Tuesday, September 27, 2011

Wildflower Wednesday: Fall Classic

It's unmistakeably fall around Chicagoland, and in terms of native plants that means it's time for asters and goldenrods.
My two species of goldenrod are in their full glory. Pictured above is elm-leaved goldenrod (Solidago ulmifolia), a very underrated species that deserves much more attention by the gardening public at large.Elm-leaved goldenrod grows in part shade and mine have been admirably drought tolerant. They're reached about 2' tall but are not aggressive, weedy-looking, or otherwise poorly behaved. I love their arching flower stalks; they remind me of comets gracefully crossing the night sky.

And they look great with shade-tolerant ex-asters, big-leaved aster (Eurybia macrophylla). These have been blooming for about six weeks and are finally starting to slow down. Together they've made a wonderful combination in dry shade.

Smooth blue aster (Symphyotrichum laeve)...

...and Short's aster (S. shortii) are also blooming, and as you can see they share an extremely similar lavender hue.Short's aster is another little-known-but-should-be-better-known wildflower. Like the elm-leaved goldenrod, they're happy in part shade and dry conditions. True to their name they only reach about 2' tall so they don't flop like many taller asters (although in today's rain mine did admittedly droop a bit). I was hoping to get a little more crossover in the bloom times between the Short's aster and my yellow coneflowers (Ratbida pinnata), but these are late bloomers so no luck. Still, they're bringing badly needed blooms to the fall garden!

All of the wildflowers seen here are hardy for zones 4-ish to 8-ish. For more wonderful wildflowers this Wednesday, visit Gail at Clay and Limestone.

Tuesday, September 6, 2011

Winding Down

The first taste of autumn has definitely arrived. In classic backwards fashion, I spent the recent weeks of sweltering weather working feverishly in the garden every change I got. Now that the temperatures have cooled and a crisp breeze has arrived, I am finding myself much less motivated to work and much more content to just enjoy the garden. Enjoy, for example, the coreopsis that is now in full glory (C. tripteris).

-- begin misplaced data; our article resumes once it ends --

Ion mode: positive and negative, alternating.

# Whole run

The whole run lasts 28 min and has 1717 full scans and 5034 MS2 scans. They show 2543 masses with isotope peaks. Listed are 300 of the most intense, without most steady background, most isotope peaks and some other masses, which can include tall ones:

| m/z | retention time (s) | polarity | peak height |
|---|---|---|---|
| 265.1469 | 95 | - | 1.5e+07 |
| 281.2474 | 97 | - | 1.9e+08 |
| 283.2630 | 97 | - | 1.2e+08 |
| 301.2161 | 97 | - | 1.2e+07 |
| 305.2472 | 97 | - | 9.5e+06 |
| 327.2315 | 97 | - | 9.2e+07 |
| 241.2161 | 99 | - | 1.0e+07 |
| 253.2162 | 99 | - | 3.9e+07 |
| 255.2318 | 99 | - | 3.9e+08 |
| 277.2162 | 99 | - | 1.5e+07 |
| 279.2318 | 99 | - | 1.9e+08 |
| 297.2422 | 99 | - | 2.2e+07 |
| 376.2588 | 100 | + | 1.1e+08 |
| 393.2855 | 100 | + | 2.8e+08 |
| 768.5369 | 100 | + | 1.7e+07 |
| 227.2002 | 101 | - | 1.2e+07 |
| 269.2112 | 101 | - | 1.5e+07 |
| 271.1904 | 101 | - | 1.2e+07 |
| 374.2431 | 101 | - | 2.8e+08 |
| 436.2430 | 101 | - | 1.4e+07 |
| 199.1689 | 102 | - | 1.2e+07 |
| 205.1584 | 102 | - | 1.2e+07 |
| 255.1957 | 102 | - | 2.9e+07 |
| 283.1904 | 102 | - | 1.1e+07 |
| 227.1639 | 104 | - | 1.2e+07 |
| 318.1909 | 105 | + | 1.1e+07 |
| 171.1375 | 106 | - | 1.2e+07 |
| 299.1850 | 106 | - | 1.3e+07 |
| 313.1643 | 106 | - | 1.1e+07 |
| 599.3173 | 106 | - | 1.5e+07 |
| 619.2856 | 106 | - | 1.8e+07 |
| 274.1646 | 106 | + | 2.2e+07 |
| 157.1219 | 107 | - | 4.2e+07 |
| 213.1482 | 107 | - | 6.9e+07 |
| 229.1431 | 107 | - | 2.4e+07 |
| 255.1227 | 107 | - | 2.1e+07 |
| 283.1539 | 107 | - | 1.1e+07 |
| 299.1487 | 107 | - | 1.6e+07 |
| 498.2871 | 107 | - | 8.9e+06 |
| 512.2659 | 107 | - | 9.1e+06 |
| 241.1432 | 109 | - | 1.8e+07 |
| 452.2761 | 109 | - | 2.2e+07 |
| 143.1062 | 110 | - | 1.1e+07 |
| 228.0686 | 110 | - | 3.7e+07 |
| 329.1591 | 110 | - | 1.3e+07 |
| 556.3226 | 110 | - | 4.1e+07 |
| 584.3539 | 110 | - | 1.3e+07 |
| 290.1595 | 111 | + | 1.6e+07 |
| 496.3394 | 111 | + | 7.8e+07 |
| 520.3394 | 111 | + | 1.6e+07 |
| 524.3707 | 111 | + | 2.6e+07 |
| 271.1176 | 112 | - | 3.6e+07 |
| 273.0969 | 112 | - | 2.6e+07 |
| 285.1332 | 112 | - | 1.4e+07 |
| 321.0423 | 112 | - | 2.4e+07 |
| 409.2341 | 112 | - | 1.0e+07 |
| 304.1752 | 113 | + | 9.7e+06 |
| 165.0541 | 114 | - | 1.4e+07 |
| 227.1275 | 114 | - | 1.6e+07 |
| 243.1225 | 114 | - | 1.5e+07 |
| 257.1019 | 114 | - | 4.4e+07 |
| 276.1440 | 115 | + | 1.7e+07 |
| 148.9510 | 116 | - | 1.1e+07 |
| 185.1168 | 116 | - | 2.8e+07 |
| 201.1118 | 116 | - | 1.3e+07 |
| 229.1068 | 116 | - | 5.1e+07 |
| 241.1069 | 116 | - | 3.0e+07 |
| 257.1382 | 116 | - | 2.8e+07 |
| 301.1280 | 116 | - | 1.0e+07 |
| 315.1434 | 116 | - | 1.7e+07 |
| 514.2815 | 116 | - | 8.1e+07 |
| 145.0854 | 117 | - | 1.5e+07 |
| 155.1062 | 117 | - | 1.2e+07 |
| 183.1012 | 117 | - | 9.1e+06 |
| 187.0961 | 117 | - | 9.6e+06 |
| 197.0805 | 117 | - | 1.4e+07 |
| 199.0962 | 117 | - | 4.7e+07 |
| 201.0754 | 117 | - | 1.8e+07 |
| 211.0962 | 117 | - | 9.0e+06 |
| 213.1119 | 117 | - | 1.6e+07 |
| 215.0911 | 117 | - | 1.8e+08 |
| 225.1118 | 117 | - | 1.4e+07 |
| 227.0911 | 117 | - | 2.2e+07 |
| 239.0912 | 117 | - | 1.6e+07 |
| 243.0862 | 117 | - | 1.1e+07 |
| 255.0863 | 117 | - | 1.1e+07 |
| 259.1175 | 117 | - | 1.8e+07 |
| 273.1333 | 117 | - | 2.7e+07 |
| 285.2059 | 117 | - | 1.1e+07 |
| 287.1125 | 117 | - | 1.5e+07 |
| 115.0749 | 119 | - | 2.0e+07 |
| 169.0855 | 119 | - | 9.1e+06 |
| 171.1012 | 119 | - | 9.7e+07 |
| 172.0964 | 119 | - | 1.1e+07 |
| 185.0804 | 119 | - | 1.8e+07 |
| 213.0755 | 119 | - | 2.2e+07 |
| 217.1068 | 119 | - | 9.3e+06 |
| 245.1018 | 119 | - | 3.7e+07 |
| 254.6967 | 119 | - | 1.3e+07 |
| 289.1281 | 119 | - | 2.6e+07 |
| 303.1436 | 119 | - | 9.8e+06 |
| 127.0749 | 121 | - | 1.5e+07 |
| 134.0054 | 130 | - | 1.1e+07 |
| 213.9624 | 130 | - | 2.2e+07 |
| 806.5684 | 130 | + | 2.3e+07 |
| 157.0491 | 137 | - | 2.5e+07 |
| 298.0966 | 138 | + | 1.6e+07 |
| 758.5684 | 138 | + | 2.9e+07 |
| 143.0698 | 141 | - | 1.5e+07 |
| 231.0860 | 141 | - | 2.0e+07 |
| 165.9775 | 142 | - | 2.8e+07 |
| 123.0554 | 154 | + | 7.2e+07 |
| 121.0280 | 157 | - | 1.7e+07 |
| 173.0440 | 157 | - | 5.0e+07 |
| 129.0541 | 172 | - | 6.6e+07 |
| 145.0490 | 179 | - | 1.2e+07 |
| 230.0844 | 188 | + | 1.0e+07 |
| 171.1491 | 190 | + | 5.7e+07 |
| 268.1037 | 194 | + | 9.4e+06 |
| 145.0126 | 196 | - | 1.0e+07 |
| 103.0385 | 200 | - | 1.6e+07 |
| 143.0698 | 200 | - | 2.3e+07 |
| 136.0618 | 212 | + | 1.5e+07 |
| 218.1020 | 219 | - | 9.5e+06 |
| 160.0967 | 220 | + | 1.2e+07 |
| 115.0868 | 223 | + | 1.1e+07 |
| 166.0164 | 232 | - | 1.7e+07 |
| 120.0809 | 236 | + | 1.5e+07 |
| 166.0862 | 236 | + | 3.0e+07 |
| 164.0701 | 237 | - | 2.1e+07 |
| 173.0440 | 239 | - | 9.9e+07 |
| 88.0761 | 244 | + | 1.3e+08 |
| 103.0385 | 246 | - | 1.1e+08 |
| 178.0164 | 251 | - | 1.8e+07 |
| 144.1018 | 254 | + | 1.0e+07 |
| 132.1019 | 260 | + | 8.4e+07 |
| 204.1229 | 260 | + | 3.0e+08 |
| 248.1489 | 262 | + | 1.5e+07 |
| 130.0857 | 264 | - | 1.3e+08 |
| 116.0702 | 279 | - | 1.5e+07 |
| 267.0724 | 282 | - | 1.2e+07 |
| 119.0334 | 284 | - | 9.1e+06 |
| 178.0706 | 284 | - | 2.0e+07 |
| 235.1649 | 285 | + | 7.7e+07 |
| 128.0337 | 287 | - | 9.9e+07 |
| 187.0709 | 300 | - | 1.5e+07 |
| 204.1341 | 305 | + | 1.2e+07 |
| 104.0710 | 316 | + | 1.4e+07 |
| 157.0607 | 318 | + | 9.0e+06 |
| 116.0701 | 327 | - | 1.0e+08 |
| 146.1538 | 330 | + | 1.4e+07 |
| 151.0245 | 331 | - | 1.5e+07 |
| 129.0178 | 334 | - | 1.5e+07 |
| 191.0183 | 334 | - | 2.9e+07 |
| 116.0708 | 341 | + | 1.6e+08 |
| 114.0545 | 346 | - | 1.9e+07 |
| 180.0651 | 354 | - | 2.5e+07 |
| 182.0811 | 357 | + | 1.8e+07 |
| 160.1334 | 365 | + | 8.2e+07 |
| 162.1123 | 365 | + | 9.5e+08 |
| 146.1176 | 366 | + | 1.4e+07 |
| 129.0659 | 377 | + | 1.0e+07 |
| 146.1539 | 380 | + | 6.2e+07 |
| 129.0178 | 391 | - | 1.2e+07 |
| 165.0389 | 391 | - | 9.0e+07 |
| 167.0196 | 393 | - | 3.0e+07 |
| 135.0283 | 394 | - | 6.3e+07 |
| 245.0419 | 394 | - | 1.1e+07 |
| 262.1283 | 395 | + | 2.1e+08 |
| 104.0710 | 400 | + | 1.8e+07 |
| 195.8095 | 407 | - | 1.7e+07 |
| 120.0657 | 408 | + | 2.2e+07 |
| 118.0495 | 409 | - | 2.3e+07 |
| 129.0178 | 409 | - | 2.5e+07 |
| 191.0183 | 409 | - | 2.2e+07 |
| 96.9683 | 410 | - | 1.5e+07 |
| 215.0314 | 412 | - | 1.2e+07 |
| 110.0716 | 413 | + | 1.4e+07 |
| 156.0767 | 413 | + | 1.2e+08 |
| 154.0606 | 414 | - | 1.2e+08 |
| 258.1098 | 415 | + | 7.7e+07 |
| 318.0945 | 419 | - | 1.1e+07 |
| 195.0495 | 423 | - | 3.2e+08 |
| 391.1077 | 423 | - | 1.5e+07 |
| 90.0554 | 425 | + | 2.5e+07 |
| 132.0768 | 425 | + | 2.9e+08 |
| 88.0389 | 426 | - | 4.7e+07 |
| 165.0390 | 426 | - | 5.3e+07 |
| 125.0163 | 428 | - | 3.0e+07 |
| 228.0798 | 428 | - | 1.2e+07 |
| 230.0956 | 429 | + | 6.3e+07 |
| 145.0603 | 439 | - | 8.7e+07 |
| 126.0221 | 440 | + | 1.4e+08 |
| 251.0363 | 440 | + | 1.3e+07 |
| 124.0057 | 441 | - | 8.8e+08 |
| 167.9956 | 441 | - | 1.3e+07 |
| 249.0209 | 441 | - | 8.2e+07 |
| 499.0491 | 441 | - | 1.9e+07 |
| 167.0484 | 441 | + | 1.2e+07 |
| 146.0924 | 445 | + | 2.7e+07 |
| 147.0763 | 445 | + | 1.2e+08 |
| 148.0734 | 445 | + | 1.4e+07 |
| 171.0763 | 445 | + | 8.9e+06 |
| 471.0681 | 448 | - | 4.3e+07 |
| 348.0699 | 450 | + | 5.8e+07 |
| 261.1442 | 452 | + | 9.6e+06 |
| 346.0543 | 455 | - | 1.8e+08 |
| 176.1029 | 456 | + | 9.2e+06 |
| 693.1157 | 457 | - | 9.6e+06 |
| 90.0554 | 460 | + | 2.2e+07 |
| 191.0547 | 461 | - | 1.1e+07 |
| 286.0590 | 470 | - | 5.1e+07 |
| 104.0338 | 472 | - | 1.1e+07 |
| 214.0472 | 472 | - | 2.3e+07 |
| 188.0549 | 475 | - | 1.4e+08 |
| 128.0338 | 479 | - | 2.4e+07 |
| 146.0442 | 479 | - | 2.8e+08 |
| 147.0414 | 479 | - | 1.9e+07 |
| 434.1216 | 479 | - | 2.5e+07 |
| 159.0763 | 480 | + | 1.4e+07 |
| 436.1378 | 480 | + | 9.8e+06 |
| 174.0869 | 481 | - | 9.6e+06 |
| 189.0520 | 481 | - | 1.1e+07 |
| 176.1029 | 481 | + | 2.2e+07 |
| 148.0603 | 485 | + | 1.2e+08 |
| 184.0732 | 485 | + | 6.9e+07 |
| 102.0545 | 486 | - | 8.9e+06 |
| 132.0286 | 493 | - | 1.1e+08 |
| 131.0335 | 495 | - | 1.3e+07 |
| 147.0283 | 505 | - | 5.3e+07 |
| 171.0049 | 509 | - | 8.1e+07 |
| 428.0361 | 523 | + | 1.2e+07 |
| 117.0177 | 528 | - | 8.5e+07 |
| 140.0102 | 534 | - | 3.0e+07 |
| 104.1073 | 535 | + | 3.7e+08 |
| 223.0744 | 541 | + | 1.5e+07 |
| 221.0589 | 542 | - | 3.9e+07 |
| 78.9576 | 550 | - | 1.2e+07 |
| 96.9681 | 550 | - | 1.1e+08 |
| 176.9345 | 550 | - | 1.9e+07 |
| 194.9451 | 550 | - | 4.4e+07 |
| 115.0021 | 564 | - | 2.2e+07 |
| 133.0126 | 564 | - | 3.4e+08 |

The fungal leaf spot that was overrunning my tomatoes has required near-daily spraying of my 3-1 water and milk solution (as you can see in the above photo of a milk-soaked leaf). But it hardly counts as work. Really, I'd be standing there puttering in the veggie bed anyway, thinking about how some plants turned out to be duds this year (green beans, most of the carrots, bell peppers yet again) and some have been rock stars (tomatoes although they take forever to ripen, chili peppers, lettuce earlier this summer). And I've enjoyed how the milk solution has won itself pride of place as an antifungal treatment in my garden. It's made stunning progress on the leaf spot in just a few days, earlier in the season it saved my green beans from total annihilation, and it stopped the powdery mildew long enough to allow my monardas to bloom for the first time ever! Once they stopped blooming and I stopped paying attention to spraying (or rather, turned my attention to fungi infections in the veggie garden), the monardas were promptly engulfed in those damned white spots. If you're looking for a simple, organic way to control mildew and fungus, you really can't beat three parts water to one part milk.
I'm definitely pleased that the hyacinth bean vines are finally blooming, even though they're not really vining up the front porch poles. They're making a late-season effort and they're lovely. I know now these vines just aren't right for this location because they clearly don't get enough sun early in the season. In my unrequited pursuit of vines on these ugly white poles, I have decided to try morning glories next year.
I'm eagerly watching as the goldenrods bloom in tiny burst by tiny burst of yellow. These elm-leaved goldenrods (Solidago ulmifolia) were gorgeous in their first year, and their robust height and arching sprays of buds seem to promise more of the same this year. The zig-zag goldenrod (S. flexicaulis) is a little pummeled from rain, but it's still got plenty of flower buds.
These harebells (Campanula rotundifolia) are barely 6" tall with delicate, almost ferny foliage. It's hard to appreciate them by this solitary flower, which is one of the last ones left. I added five to my Border of Misfit Plants, and they've re-bloomed all year in the terrible soil and unpredictable sun patterns. I am happily enjoying this rare success in my most problematic border and hoping they keep it up next year. Soon, I will have to stop just enjoying and return to the important activities of fall. Spring bulbs are already on order and will require much digging in the garden and potting more for forcing. The inevitable frost will lead to extensive clean-up and composting of vegetables and other spent plants (the ones that just look ugly, with no real "winter interest"). Containers will have to be emptied and cleaned. But until then, it's nice to take a look around and enjoy before it all goes away.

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